But what are we saying when we assume that the most important goal is to prevent foreclosures?

We’re saying that we don’t want homeowners to suffer the consequences of the loss in housing value, whether it’s their fault or not. The ethical question has been completely sidestepped, but forget about that for now. By extension, we’re saying that we don’t really want to let the housing market find its own level.

Chairwoman Bair has been pressing for measures that would encourage or even compel banks to avoid foreclosing on people who can’t pay their mortgages. When she seized IndyMac and became its de facto CEO, she went so far as to suspend all of the foreclosures that the failed bank had in process.

Instead, she wants bankers to reduce the principal amount of loans outstanding to distressed borrowers. For a variety of reasons (some good, some bad), banks are very reluctant to do this, preferring to offer interest-rate reductions.

What happens when you reduce the principal amount of a mortgage to someone who has little or no equity in the home? It’s exactly as if you reduced the price at which the person bought the house.

Foreclosure relief is all about rolling back the worst excesses of the housing bubble, as experienced by the people who were among the last to buy. Again, try to forget about the moral dimensions of this as we follow the analysis.

Even if you shift all of the pain off the homebuyers, it still has to go somewhere. And this is where the just-enacted Paulson rescue plan comes into the picture.

Foreclosure relief through reduction of mortgage principal amounts is probably going to become the government’s favored means of dealing with the housing mess. That means that the value of mortgage-backed securities will tend to fall sharply, as monthly payments from newly-reduced mortgages fall.

But wait! These are the same securities that are currently unmarketable, because the prices that buyers are willing to pay are far below what sellers are willing to accept.

And they’re the same securities that the Treasury will now have up to $700 billion to buy.

What’s the valuation at which those securities will be purchased? That’s a marvelous question. It’s widely agreed that the prices need to be set somewhat above the current market values. Otherwise you don’t do anything to address the solvency problem faced by banks and Wall Street firms.

And voila. We’ve just created a channel through which the pain of housing overvaluation will be transmitted to the taxpayers as a whole.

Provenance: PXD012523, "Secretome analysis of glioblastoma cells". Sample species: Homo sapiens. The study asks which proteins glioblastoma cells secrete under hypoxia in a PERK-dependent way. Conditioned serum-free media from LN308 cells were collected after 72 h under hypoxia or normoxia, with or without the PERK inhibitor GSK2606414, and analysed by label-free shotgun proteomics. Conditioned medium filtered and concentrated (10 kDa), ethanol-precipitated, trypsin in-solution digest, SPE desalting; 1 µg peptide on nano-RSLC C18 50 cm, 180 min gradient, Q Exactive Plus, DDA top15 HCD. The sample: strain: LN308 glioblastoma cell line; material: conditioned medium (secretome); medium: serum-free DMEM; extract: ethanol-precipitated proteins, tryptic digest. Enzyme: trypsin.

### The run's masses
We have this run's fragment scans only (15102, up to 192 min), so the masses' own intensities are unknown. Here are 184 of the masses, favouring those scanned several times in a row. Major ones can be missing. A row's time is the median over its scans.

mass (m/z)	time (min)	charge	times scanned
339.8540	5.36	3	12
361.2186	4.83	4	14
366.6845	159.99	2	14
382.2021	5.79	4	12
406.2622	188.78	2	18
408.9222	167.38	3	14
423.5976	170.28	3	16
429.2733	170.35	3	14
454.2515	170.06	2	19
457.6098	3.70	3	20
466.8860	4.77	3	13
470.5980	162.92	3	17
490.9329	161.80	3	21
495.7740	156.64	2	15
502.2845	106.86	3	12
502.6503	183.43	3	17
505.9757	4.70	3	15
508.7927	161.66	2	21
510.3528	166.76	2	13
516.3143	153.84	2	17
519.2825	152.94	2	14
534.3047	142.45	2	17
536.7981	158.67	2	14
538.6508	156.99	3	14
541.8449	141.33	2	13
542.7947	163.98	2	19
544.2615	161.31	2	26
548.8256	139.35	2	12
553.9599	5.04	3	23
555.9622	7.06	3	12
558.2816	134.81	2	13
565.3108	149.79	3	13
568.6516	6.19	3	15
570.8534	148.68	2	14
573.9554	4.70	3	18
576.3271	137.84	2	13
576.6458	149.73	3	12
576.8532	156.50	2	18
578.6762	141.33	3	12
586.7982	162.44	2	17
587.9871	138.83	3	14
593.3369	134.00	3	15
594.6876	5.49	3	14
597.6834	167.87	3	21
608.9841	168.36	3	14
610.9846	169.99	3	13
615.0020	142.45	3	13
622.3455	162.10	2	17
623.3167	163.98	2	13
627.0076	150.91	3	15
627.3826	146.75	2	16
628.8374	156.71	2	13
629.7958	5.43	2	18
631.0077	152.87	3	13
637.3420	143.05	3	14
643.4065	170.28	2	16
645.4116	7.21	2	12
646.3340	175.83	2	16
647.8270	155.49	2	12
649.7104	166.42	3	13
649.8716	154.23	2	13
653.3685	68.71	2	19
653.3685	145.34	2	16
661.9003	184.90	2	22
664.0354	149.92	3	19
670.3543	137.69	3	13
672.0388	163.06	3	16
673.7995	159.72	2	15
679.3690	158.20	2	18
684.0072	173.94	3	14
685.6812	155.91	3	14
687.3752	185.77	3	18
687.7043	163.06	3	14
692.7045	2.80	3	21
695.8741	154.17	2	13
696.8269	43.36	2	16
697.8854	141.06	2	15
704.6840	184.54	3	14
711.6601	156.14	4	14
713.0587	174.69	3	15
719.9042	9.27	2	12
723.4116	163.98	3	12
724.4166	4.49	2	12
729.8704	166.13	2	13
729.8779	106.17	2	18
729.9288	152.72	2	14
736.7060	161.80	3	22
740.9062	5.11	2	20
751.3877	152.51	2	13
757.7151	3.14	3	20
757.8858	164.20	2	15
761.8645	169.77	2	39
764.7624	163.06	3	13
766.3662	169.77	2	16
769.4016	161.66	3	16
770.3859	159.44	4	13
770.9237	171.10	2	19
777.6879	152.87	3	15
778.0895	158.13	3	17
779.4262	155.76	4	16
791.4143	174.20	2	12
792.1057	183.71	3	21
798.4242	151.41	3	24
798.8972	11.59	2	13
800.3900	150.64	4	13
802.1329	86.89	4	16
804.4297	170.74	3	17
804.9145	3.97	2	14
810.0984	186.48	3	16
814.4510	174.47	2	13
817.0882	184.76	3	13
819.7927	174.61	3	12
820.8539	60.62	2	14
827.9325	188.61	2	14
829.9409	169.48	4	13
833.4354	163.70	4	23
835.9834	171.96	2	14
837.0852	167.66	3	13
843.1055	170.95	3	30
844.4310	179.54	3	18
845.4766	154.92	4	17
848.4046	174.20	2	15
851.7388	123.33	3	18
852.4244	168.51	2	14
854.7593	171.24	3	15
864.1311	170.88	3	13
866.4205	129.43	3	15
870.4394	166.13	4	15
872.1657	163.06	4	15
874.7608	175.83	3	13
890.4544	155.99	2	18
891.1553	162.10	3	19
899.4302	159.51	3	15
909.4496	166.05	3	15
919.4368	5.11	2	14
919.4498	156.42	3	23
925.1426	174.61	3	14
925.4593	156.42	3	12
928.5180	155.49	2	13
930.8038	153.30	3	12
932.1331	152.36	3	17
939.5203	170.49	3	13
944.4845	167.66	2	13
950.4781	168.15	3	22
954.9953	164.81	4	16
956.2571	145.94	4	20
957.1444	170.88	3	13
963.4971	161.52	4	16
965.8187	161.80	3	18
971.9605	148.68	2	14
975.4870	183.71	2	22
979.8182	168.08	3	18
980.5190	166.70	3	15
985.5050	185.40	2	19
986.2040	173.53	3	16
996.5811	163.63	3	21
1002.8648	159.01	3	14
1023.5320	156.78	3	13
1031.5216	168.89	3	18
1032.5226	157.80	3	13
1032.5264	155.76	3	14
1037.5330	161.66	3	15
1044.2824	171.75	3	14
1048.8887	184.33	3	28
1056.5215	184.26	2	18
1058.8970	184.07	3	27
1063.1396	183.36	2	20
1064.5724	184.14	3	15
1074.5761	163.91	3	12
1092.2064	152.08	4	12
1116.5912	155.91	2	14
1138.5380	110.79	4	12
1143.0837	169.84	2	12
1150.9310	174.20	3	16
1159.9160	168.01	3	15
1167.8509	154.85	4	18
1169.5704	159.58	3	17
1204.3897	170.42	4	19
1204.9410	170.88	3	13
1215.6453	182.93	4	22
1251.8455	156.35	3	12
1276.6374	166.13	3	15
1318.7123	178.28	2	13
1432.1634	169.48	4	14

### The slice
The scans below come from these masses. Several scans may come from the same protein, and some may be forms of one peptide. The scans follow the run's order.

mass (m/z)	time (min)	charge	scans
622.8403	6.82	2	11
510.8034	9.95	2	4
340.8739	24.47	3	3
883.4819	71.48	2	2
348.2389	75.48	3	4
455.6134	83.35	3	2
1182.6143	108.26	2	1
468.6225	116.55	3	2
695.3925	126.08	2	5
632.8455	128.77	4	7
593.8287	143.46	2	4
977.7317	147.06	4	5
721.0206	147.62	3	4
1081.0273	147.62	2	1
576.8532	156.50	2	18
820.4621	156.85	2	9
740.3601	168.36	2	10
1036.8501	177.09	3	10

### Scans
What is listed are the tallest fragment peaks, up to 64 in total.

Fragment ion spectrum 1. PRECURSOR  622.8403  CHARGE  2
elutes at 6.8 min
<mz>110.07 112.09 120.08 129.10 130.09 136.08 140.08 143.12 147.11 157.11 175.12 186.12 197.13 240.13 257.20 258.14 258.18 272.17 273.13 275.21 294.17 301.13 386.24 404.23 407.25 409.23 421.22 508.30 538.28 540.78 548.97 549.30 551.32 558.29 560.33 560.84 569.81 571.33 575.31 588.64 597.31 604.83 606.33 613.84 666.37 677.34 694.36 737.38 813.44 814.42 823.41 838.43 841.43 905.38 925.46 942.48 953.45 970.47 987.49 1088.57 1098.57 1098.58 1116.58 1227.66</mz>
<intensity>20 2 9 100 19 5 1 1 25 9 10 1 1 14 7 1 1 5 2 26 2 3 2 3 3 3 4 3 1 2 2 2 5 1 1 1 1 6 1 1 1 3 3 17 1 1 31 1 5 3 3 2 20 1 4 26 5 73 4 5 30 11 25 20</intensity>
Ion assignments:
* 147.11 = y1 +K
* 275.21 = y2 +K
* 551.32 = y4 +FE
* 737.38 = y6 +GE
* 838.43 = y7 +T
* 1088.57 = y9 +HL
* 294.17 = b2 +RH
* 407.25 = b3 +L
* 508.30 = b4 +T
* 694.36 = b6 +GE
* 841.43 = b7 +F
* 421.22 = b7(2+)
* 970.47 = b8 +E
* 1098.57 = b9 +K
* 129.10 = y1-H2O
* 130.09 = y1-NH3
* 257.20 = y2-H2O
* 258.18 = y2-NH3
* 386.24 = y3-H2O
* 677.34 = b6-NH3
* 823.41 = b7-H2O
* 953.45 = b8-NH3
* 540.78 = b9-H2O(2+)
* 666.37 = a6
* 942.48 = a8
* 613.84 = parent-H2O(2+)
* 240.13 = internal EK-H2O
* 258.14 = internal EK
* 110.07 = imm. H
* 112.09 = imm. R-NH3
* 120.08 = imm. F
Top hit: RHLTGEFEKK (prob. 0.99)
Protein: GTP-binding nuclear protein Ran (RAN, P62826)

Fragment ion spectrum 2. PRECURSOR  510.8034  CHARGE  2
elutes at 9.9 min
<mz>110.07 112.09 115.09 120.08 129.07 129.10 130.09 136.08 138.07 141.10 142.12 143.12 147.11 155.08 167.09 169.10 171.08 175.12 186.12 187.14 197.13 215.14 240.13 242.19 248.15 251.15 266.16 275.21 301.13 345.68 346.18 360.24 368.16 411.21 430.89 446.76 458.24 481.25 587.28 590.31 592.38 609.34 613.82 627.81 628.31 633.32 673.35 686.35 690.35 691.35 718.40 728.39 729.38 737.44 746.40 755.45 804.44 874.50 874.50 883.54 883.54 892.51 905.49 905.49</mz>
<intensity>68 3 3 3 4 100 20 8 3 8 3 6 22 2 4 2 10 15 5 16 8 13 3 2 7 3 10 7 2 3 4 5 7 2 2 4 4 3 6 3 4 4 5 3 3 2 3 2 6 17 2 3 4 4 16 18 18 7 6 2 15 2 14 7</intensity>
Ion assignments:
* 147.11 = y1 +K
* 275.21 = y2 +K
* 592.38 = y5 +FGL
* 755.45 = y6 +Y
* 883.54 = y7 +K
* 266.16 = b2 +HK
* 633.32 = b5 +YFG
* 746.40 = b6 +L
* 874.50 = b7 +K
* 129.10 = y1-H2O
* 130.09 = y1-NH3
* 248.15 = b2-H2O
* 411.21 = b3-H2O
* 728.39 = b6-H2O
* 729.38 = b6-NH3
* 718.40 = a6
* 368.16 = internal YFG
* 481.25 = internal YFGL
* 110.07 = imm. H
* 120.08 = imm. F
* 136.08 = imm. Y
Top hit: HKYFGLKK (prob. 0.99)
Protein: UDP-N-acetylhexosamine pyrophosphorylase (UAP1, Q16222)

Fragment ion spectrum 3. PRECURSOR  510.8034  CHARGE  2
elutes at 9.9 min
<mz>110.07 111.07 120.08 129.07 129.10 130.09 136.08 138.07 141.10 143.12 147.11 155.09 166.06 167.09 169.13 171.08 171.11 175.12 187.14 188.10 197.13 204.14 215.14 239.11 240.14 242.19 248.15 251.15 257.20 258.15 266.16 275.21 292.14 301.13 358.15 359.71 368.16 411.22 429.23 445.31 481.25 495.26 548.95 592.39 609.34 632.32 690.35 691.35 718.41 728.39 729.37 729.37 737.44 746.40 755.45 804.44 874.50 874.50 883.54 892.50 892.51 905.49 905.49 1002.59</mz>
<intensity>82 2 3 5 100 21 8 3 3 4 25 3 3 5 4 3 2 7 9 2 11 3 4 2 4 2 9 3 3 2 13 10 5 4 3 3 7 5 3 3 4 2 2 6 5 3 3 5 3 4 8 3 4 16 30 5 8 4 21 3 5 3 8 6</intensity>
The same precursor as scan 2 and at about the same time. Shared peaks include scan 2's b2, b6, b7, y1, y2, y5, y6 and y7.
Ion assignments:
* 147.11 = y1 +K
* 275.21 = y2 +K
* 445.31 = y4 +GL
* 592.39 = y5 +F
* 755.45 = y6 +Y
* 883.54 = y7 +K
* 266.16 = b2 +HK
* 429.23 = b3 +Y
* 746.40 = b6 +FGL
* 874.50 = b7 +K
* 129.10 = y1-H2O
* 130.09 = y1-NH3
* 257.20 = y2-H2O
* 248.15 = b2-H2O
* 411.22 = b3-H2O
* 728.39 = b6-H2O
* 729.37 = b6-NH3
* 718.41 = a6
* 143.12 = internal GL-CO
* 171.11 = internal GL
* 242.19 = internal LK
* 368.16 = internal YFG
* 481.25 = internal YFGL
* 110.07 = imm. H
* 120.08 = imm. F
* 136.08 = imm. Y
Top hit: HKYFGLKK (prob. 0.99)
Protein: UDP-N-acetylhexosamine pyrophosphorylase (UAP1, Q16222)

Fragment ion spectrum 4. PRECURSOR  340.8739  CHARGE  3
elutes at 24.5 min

If FDIC and Congress follows through on their plans to induce banks and other intermediaries to reduce the principal amounts of a great many mortgages, the reduced cash flows will directly impact the value of MBS that will be purchased by the Treasury.

This is a directly inflationary outcome. Is that a bad thing? That’s another complicated question. The answer is not necessarily yes, especially compared with the alternatives.

But how do you deal with the overwhelming moral hazard that you create by giving a mulligan to everyone who paid too much for her house? At least some of these people will learn that if you play dirty, you’ll win because the suckers who play by the rules will bail you out.

There’s one and only one way to deal with moral hazard created by government. And that’s with a massive clampdown by government itself on free-market activity.

And this part of the picture is already in place.

The broad effect of the Fannie Mae/Freddie Mac takeover is to impose a price control on the entire housing market.

What the heck does that mean? It means that the mortgage business has now been almost 100% nationalized. Debt issued by Fannie and Freddie is now explicitly guaranteed by the government, so any conforming mortgage will almost automatically be funded by Fannie and Freddie.

This is the reality of the housing market today. People with good credit and good down payments will generally have no trouble buying houses, as long as they are priced below the Fannie/Freddie conformance limit.

Everyone else will have a very, very hard time getting a mortgage, and the prices for those mortgages will be exorbitant.

In this way, the government has made it all-but-impossible for home values to ever rise very high again. And that takes care of your moral hazard, big-government style.

-Francis Cianfrocca